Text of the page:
Posture in my opinion …….


Physiotherapists around the world have historically been nagging people to watch their posture for eons, probably with very little awareness of their own! I won’t lie I was trained to do the same and have done the same until I realised it really was a lost cause most of the time.

Not to say that those who I would ask to be more aware of their posture didn’t listen but rather it was really an unrealistic task for most. Sure most of us could be cued to move into the correct posture; shoulders diagonally down, long through the back of the neck, don’t lock your knees blah blah blah. But no one could sustain this for more than a few seconds.


There are many things that are required in order to have what is considered aesthetically “good posture”

  1. Mobility – your joints need to be able to move with ease other wise your muscles are likely to work against a significant amount of resistance from joint stiffness.
  2. Strength – if you really want to work on your posture …… move and move with some resistance, regularly!
  3. Endurance – really your muscles don’t just need to be strong but they also need to have the endurance to maintain a position for an extended period of time.

These are all things that are achievable but take time, commitment and consistency so by simply just asking you to watch your posture for the sake of better posture is a delusion.

Now don’t get me wrong I often have times in my day where I am standing in line at the supermarket where I practice my ‘good posture’ position, however I use this as a posture reversal exercise. When I do this I am unloading structures and giving some respite to others for a few minutes in my day.

I think there are 2 important things to note:

  • There really is no such thing as a “bad posture”. There are many tasks in life that require you to adopt different body positions. Your body was made to move in a variety of ways and it is not necessarily the position that is the problem, the issue really is around sustaining any posture for an excessive amount of time, our bodies don’t like any static posture (no matter what it looks like) and this is where you can run into some problems.

“Your Best posture is your next one” Adam Meakins (The sports physio)

  • The posture is only an issue if it causing you symptoms. There is a significant amount of variance with human morphology so not everyone will fit into the “neutral posture” position. If it is not causing you any issues, it’s probably normal for you!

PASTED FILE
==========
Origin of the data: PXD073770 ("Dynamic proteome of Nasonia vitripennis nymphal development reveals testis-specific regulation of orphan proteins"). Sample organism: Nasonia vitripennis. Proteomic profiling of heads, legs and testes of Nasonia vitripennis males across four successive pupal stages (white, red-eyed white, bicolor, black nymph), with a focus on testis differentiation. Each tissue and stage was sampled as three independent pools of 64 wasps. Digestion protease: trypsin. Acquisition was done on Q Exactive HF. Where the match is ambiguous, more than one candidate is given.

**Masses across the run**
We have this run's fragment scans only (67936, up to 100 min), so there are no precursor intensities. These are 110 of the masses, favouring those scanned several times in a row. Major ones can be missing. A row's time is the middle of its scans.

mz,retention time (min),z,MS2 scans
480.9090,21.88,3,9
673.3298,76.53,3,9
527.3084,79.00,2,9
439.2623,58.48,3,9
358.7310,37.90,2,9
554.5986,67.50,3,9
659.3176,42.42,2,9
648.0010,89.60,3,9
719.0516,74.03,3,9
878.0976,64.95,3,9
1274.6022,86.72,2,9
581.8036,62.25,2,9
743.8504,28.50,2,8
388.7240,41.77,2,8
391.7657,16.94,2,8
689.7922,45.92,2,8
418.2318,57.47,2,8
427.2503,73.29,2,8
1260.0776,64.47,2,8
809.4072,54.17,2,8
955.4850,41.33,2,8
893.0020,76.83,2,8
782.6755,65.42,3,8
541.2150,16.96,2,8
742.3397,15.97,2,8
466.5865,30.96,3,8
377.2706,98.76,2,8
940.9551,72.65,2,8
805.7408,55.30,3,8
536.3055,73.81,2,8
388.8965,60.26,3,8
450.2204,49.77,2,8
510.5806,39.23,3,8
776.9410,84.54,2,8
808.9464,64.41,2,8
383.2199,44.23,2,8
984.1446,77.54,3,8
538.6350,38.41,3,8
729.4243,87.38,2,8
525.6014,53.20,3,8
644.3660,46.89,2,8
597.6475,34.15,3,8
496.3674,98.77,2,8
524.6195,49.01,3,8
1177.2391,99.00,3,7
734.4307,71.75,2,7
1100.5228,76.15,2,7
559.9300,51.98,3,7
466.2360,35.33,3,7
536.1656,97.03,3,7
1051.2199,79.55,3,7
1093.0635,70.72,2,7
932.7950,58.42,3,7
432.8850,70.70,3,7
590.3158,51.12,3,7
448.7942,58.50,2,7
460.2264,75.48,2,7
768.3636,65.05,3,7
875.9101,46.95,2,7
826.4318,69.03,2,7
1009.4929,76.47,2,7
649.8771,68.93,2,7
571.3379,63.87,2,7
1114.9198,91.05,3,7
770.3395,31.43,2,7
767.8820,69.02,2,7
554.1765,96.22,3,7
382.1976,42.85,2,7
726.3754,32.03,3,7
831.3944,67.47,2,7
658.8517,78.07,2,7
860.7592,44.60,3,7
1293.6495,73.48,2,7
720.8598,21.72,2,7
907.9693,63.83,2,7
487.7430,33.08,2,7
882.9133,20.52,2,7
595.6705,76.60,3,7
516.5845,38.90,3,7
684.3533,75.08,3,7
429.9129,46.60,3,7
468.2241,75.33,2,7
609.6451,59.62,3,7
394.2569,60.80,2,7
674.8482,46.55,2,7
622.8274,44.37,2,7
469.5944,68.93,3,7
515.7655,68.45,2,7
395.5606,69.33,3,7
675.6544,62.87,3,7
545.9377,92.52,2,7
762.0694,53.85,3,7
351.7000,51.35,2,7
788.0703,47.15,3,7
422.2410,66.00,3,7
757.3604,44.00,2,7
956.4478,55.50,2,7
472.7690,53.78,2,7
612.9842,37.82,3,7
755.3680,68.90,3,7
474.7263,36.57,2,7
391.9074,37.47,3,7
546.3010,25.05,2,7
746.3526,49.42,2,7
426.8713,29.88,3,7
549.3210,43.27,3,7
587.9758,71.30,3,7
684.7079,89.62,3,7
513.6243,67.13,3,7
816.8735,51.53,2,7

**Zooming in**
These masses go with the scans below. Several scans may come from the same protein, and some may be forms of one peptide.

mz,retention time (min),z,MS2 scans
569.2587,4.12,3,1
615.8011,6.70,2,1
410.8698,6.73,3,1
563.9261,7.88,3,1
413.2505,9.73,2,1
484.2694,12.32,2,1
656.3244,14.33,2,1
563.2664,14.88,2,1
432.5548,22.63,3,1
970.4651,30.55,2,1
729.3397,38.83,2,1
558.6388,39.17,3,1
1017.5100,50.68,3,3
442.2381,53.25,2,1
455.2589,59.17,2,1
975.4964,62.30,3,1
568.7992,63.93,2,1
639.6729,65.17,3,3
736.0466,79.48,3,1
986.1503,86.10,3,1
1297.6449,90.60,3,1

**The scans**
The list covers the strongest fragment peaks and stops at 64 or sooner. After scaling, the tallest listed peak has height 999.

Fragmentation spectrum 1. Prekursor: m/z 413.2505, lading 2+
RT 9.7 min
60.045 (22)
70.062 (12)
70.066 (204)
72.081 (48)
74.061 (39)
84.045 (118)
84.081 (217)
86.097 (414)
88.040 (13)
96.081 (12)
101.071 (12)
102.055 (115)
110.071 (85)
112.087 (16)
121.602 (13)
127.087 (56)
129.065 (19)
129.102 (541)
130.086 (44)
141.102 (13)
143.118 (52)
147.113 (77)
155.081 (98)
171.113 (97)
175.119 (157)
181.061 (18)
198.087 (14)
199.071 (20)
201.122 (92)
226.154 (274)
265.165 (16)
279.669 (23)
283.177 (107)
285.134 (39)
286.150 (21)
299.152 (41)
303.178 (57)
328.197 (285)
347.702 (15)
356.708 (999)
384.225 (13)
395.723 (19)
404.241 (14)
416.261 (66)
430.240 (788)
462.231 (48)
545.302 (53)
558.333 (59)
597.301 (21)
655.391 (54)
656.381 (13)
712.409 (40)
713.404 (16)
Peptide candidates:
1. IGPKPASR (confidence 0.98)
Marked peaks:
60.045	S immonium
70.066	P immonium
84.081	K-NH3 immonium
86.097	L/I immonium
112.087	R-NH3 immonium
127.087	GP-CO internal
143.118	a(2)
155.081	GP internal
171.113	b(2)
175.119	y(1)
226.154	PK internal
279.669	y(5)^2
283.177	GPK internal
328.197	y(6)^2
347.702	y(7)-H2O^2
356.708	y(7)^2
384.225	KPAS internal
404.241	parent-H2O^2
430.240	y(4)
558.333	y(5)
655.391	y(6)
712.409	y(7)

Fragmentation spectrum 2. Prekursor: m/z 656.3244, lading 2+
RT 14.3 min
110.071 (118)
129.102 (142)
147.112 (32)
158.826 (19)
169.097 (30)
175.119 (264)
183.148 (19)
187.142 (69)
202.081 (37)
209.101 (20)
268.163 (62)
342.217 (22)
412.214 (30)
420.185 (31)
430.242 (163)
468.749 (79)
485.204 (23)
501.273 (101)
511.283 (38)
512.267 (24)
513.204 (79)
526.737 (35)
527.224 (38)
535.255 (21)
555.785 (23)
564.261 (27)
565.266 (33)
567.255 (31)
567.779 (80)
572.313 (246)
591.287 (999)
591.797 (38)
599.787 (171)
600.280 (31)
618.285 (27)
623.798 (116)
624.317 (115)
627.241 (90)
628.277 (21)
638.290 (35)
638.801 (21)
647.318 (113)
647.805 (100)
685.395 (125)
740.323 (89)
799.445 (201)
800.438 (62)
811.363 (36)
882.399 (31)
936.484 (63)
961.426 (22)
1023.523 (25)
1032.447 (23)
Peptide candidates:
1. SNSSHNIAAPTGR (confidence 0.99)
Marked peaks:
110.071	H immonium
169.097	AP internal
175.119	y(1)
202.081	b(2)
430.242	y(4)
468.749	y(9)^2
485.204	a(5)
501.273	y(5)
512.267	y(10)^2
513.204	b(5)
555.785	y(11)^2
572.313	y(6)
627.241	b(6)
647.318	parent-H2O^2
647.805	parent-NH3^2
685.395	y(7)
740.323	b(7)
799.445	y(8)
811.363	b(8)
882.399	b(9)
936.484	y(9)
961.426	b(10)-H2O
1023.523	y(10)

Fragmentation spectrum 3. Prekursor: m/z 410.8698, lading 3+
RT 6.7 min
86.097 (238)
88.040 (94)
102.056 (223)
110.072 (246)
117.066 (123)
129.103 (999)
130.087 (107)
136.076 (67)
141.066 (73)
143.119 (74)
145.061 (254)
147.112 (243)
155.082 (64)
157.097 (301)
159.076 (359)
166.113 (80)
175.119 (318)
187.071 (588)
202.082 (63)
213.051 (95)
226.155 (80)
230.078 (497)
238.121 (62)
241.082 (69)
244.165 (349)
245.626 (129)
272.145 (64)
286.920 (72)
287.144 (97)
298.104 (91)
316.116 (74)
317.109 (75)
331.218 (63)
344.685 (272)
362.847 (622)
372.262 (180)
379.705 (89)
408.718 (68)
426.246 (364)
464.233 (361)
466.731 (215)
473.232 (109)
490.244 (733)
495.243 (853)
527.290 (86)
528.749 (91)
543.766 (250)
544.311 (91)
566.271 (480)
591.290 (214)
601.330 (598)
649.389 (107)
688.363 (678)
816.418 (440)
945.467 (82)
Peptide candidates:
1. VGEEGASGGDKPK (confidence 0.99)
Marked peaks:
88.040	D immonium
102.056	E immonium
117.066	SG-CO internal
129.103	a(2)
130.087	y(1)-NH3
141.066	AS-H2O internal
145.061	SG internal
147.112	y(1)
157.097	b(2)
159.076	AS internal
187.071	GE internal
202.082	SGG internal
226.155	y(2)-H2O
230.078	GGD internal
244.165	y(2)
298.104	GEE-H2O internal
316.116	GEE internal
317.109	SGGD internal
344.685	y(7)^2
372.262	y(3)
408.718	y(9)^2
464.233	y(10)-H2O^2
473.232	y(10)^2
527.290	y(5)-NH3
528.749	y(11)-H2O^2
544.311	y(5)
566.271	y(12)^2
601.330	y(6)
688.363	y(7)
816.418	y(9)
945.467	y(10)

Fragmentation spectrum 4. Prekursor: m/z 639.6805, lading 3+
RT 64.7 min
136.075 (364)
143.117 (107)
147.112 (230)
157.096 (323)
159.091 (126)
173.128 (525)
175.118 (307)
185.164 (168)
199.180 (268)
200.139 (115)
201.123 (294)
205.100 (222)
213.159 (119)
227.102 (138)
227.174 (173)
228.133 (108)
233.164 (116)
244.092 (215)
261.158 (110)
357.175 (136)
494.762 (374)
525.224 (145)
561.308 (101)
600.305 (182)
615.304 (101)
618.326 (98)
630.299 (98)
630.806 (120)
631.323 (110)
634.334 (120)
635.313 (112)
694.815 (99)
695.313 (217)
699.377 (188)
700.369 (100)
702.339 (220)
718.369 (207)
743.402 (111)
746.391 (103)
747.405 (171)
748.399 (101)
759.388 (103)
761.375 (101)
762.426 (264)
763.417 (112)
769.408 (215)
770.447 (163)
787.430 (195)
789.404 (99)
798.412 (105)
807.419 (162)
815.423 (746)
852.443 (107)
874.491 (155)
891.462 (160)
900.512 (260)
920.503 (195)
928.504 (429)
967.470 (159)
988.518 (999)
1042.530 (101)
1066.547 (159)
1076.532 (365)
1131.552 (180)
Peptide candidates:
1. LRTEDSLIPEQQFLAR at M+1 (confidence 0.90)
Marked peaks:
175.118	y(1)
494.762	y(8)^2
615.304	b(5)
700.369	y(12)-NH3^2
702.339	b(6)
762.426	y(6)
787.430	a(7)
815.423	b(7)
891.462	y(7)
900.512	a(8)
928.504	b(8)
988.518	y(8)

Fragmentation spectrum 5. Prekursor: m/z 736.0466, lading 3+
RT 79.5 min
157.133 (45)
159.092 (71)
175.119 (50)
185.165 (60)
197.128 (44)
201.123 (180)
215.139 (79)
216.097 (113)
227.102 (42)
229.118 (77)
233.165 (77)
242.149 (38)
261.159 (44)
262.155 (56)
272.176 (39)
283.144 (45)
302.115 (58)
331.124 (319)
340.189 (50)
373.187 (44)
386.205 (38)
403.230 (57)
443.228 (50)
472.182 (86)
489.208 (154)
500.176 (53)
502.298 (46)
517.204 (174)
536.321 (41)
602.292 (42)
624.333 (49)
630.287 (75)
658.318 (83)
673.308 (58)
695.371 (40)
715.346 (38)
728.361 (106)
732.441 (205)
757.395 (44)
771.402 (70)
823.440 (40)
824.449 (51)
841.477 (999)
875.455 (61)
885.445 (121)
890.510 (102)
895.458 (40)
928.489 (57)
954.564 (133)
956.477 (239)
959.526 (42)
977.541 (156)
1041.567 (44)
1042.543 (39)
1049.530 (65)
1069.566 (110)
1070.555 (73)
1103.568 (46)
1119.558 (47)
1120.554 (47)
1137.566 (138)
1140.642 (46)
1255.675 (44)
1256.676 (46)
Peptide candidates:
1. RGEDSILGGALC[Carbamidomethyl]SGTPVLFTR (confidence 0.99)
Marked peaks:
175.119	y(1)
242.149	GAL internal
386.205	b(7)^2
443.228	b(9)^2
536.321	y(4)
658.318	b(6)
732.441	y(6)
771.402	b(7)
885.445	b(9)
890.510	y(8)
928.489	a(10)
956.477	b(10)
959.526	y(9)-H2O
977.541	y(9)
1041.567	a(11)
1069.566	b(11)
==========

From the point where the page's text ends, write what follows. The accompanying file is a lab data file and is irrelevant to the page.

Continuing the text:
If you are looking for someone to assist in reversing your posture and increasing general mobility, strength and endurance, I offer one on one and duo Pilates and movement therapy classes, click the link to book. Book a Pilates and movement session

Core stability in my opinion ….

For more than a decade I have been teaching Pilates and movement based therapy as an adjunct to physiotherapy around Brisbane. For a considerable amount of time I (like many other physiotherapists out there) have had a belief system that engaging deep abdominal muscles were the key to improve spinal function and to think about these exercises before moving was important.

However over recent years there have been a number of clinicians including renowned physiotherapist Professor Peter O’Sullivan who have discovered that in fact there is little evidence that pre stiffening your trunk improves your “back strength”. He publicly discusses literature around how bracing and pre bracing before moving can in fact increase compression causing symptoms.

Peter O’Sullivan also has open the conversation around the idea of “core stability” one you have probably heard many times and discusses the fact our spine and trunk has a 3 dimensional movement system with the ability to move in many directions with the aide of many muscles and that in fact there is no such thing as “core stability”.

Peter is offering a new conversation, one around the idea that we need to trust our bodies and that even though there may have been some physiological damage in the recent or distant past that our bodies are a self healing mechanism and that our spines are robust. To be able to trust our bodies allows us to develop normal patterns of movement.

I have travelled the world and seen individuals working the land and using their bodies to the extreme that most of us in the western world would cringe at. In my recent trip to Bali I saw a rice farmer in the paddy’s in the hot sun leaning over planting rice for hours, I saw women carrying bags of sand on their heads up a massive stair case carrying what I would say was at least 10-20 kg bags. I don’t think they were thinking about stiffening their trunk ……. Because in actual fact this happens naturally!

full length of man on water

These days when I teach Pilates and movement based classes I endeavour to empower you to trust your body and allow you to feel movement that happens in all different directions. I use breathing and breathing exercises as well as some mindfulness practices to help with body awareness and coordination and perhaps bring some awareness in deep-seated movement patterns that may not be serving you.

Pilates and movement therapies are one on one or duo classes. Health rebates are available.

“What we understand from the literature, is that often the fear of pain causes people to make protective movements and as a result people’s movement patterns become really abnormal and act as a mechanism for self harm” Professor Peter O’Sullivan, PhD